Fixed wireless network rolls out in Dublin

Companies behind the latest broadband project claim it proves that wireless has a vital role to play in deployment

Homes and businesses in the Dublin area can now get high-speed wireless Internet access from Irish Broadband. The telco said on Monday that it had begun supplying customers with broadband via its service, which operates in the unlicensed 2.4GHz band.

Irish Broadband's products offer a lower contention ratio than standard DSL, which should make them attractive to small businesses, and consumers who want to guarantee a fast connection even at peak times.

Alvarion has supplied the hardware for the project, and the company believes that it shows that wireless has a key role to play in both urban and rural deployment.

"Fixed wireless has come of age in both Ireland and the UK," said Zvi Slonimsky, chief executive of Alvarion, in a statement.

"We are seeing a growing number of networks being rolled out by new operators, together with enterprises looking for superior solutions for building-to-building connectivity. We are pleased to help Irish Broadband succeed by providing its customers with what they need -- fast, reliable and inexpensive broadband connectivity," Slonimsky added.

Irish Broadband's business broadband range starts at 135 euros (£96) + VAT per month for a 512Kbps connection, rising to 250 euros (£180) + VAT per month for a 1Mbps connection, and 450 euros (£323) + VAT per month for a 2Mbps link.

These products all offer a contention ratio of four to one, meaning that a maximum of three other users will be sharing the bandwidth at any one time. Most standard ADSL broadband services come with a higher (i.e. worse) contention ratio.

The consumer products offer an eight-to-one contention ratio, compared to a standard consumer ADSL ratio of 50:1. The 512Kbps residential product costs 48.40 euros (£35), including VAT, per month, and the 1Mbps product costs 84.70 euros (£61), including VAT, per month.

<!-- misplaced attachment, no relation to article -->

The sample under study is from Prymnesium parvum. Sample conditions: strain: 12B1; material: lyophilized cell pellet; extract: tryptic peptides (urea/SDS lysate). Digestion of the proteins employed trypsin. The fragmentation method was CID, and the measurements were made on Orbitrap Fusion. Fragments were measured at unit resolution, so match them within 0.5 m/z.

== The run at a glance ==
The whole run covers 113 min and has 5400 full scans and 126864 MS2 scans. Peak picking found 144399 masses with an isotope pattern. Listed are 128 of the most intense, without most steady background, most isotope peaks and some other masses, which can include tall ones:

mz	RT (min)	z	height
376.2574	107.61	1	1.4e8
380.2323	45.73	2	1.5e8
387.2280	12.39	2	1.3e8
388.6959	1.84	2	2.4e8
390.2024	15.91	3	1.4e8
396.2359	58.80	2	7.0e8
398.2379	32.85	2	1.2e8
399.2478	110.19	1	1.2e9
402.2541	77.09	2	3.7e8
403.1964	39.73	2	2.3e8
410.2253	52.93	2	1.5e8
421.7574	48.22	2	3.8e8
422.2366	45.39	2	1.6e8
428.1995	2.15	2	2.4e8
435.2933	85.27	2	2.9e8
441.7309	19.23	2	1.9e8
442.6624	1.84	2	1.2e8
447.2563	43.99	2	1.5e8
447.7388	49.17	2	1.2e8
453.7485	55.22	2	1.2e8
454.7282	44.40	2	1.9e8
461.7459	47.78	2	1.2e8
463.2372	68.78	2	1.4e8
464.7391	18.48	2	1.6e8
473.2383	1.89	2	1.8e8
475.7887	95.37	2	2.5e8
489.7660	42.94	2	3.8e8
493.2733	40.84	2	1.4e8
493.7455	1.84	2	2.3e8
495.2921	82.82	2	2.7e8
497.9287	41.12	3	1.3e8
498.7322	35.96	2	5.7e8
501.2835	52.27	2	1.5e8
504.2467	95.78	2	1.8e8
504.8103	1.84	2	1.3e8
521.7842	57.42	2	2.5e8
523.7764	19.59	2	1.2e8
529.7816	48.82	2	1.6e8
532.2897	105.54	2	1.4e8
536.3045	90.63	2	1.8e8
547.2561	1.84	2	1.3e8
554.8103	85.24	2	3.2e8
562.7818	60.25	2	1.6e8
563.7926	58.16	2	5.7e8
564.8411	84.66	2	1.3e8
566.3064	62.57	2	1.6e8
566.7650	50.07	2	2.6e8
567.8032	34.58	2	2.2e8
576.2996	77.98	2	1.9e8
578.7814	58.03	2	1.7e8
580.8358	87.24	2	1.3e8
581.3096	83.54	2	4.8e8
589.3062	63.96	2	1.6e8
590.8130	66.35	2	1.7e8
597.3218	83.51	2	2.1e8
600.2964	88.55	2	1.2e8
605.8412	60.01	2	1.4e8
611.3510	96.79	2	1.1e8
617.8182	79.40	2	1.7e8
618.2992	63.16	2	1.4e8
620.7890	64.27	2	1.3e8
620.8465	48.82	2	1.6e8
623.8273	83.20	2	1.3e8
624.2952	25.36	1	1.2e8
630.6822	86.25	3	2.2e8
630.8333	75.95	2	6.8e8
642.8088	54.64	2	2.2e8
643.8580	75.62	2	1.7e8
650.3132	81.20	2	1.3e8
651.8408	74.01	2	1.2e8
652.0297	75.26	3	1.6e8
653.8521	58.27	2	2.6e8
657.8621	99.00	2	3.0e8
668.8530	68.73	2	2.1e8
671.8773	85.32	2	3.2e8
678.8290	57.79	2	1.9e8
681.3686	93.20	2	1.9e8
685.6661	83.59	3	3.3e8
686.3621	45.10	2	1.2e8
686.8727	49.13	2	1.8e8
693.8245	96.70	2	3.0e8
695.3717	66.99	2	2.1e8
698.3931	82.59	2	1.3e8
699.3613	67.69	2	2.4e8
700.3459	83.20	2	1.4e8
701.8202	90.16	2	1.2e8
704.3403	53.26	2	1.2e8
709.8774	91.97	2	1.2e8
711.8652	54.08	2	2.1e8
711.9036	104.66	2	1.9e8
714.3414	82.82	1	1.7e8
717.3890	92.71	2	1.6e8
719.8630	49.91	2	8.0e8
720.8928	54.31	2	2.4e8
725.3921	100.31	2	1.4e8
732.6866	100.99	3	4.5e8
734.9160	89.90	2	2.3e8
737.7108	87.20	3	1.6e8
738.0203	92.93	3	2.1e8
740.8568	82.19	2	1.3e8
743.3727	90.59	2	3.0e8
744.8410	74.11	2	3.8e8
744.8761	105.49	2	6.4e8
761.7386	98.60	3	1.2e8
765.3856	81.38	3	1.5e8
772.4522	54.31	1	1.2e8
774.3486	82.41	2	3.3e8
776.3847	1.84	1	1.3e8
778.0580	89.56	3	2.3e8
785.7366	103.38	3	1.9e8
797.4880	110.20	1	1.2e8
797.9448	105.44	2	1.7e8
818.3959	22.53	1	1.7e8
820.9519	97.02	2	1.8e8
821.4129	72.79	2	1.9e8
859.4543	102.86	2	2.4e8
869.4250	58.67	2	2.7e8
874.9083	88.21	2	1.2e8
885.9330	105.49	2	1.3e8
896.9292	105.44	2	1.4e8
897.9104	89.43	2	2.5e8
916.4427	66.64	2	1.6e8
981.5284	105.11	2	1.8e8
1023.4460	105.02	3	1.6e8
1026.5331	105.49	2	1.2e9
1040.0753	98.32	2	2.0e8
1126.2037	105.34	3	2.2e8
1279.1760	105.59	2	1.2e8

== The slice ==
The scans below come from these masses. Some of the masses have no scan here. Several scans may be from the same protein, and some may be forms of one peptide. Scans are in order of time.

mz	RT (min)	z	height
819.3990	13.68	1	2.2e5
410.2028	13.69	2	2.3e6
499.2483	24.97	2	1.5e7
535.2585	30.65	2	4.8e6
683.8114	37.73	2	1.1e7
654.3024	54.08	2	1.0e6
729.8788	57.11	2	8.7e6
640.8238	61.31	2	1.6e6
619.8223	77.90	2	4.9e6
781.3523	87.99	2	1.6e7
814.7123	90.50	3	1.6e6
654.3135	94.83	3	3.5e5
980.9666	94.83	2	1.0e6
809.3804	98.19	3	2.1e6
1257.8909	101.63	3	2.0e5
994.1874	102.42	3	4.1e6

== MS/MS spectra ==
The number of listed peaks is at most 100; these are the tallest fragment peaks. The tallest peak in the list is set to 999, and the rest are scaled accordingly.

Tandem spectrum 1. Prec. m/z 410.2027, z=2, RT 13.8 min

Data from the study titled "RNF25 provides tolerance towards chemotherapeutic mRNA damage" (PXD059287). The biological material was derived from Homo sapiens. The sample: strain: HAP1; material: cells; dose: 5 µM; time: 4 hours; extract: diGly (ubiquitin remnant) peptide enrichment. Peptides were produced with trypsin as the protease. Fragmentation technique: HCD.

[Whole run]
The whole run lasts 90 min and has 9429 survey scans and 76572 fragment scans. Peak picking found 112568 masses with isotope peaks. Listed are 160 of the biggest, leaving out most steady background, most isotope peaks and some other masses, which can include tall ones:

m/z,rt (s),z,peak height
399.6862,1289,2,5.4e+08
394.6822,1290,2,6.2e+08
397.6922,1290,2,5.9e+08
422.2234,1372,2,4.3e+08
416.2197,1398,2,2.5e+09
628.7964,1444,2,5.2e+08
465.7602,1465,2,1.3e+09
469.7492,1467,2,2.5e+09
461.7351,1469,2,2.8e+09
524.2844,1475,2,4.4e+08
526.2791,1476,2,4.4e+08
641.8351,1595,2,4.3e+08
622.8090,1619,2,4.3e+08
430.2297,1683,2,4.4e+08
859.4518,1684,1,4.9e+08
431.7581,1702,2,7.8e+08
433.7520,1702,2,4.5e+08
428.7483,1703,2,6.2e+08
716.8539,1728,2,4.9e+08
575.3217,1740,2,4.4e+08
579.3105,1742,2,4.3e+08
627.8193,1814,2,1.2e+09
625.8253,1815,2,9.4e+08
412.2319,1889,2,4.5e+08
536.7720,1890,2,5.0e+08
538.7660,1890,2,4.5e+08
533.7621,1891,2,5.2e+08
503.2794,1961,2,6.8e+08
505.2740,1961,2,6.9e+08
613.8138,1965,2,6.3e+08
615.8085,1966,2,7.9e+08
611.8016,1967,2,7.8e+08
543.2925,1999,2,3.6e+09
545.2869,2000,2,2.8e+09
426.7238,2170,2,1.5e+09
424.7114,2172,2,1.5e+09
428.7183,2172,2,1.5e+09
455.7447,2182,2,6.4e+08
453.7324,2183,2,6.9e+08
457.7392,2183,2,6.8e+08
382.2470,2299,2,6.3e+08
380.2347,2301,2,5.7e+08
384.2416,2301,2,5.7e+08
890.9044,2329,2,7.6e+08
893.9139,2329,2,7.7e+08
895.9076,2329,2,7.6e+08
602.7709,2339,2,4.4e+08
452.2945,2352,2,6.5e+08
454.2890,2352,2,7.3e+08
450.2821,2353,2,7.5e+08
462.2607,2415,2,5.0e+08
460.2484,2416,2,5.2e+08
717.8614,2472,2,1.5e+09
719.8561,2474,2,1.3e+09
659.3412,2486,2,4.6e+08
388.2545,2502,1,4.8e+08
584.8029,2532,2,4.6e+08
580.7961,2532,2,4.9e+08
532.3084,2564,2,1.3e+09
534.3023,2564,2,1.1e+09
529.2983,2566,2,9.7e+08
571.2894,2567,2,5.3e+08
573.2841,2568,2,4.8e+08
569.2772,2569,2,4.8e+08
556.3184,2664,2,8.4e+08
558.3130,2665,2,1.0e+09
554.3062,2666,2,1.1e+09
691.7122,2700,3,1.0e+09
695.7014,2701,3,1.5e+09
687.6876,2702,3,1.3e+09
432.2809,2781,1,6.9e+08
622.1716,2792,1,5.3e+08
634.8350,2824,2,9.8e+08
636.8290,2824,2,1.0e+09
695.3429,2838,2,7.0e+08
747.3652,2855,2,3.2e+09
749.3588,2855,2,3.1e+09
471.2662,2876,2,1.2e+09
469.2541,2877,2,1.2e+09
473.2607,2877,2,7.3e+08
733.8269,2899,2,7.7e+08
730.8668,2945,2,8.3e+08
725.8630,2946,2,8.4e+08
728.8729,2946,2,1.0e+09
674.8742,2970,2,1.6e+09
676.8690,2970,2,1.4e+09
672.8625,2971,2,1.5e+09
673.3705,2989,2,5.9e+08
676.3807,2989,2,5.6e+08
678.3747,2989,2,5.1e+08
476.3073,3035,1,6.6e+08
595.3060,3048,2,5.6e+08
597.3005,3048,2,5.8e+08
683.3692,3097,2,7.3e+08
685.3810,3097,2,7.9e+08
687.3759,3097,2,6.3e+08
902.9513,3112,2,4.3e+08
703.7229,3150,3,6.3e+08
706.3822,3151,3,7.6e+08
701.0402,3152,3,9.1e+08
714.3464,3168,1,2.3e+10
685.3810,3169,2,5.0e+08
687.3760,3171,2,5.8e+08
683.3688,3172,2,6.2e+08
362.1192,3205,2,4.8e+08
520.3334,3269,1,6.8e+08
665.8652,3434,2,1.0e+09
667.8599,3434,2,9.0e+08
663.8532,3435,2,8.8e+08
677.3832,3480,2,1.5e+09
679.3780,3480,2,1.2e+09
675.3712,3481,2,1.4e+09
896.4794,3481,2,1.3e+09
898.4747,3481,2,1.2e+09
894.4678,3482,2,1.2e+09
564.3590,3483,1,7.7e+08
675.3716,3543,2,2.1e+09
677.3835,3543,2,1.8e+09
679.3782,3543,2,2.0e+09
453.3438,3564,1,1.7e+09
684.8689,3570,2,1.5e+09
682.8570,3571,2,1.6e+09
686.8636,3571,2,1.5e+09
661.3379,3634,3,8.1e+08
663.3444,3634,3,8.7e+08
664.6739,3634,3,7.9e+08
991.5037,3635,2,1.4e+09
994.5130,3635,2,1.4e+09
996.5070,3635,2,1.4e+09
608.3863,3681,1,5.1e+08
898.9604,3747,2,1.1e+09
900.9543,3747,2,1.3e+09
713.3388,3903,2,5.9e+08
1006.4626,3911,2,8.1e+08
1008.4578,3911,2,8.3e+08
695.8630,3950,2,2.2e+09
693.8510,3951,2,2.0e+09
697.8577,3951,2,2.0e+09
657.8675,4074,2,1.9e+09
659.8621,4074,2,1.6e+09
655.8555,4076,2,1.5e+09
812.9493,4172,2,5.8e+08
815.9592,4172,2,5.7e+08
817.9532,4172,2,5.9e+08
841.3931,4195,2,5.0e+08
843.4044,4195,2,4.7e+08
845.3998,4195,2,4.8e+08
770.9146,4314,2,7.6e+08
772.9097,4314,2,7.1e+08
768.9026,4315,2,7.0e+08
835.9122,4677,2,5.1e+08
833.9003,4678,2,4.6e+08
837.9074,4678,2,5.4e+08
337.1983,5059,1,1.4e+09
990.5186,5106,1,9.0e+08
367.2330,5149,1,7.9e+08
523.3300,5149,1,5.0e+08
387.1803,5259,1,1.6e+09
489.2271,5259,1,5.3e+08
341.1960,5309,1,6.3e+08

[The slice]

These prices are more expensive than those available in the UK, but compare favourably with current prices in Ireland.

Customers will also face a significant start-up cost to cover the cost of installing the necessary equipment. The set-up fee for the business products is 365 euros (£260) plus VAT, compared to 381 euros (£273) including VAT for the consumer products.

Irish Broadband says it is confident that new customers will be connected quickly to its service.

"Fixed wireless is the ultimate access method for independent network operators like us. It enables us to provide a full broadband service independently, without relying on the last mile of the incumbent operator's copper infrastructure. It is easy and quick to install and enables us to reach new subscribers fast, connecting new customers within days of an initial order," said Paul Doody, managing director of Irish Broadband.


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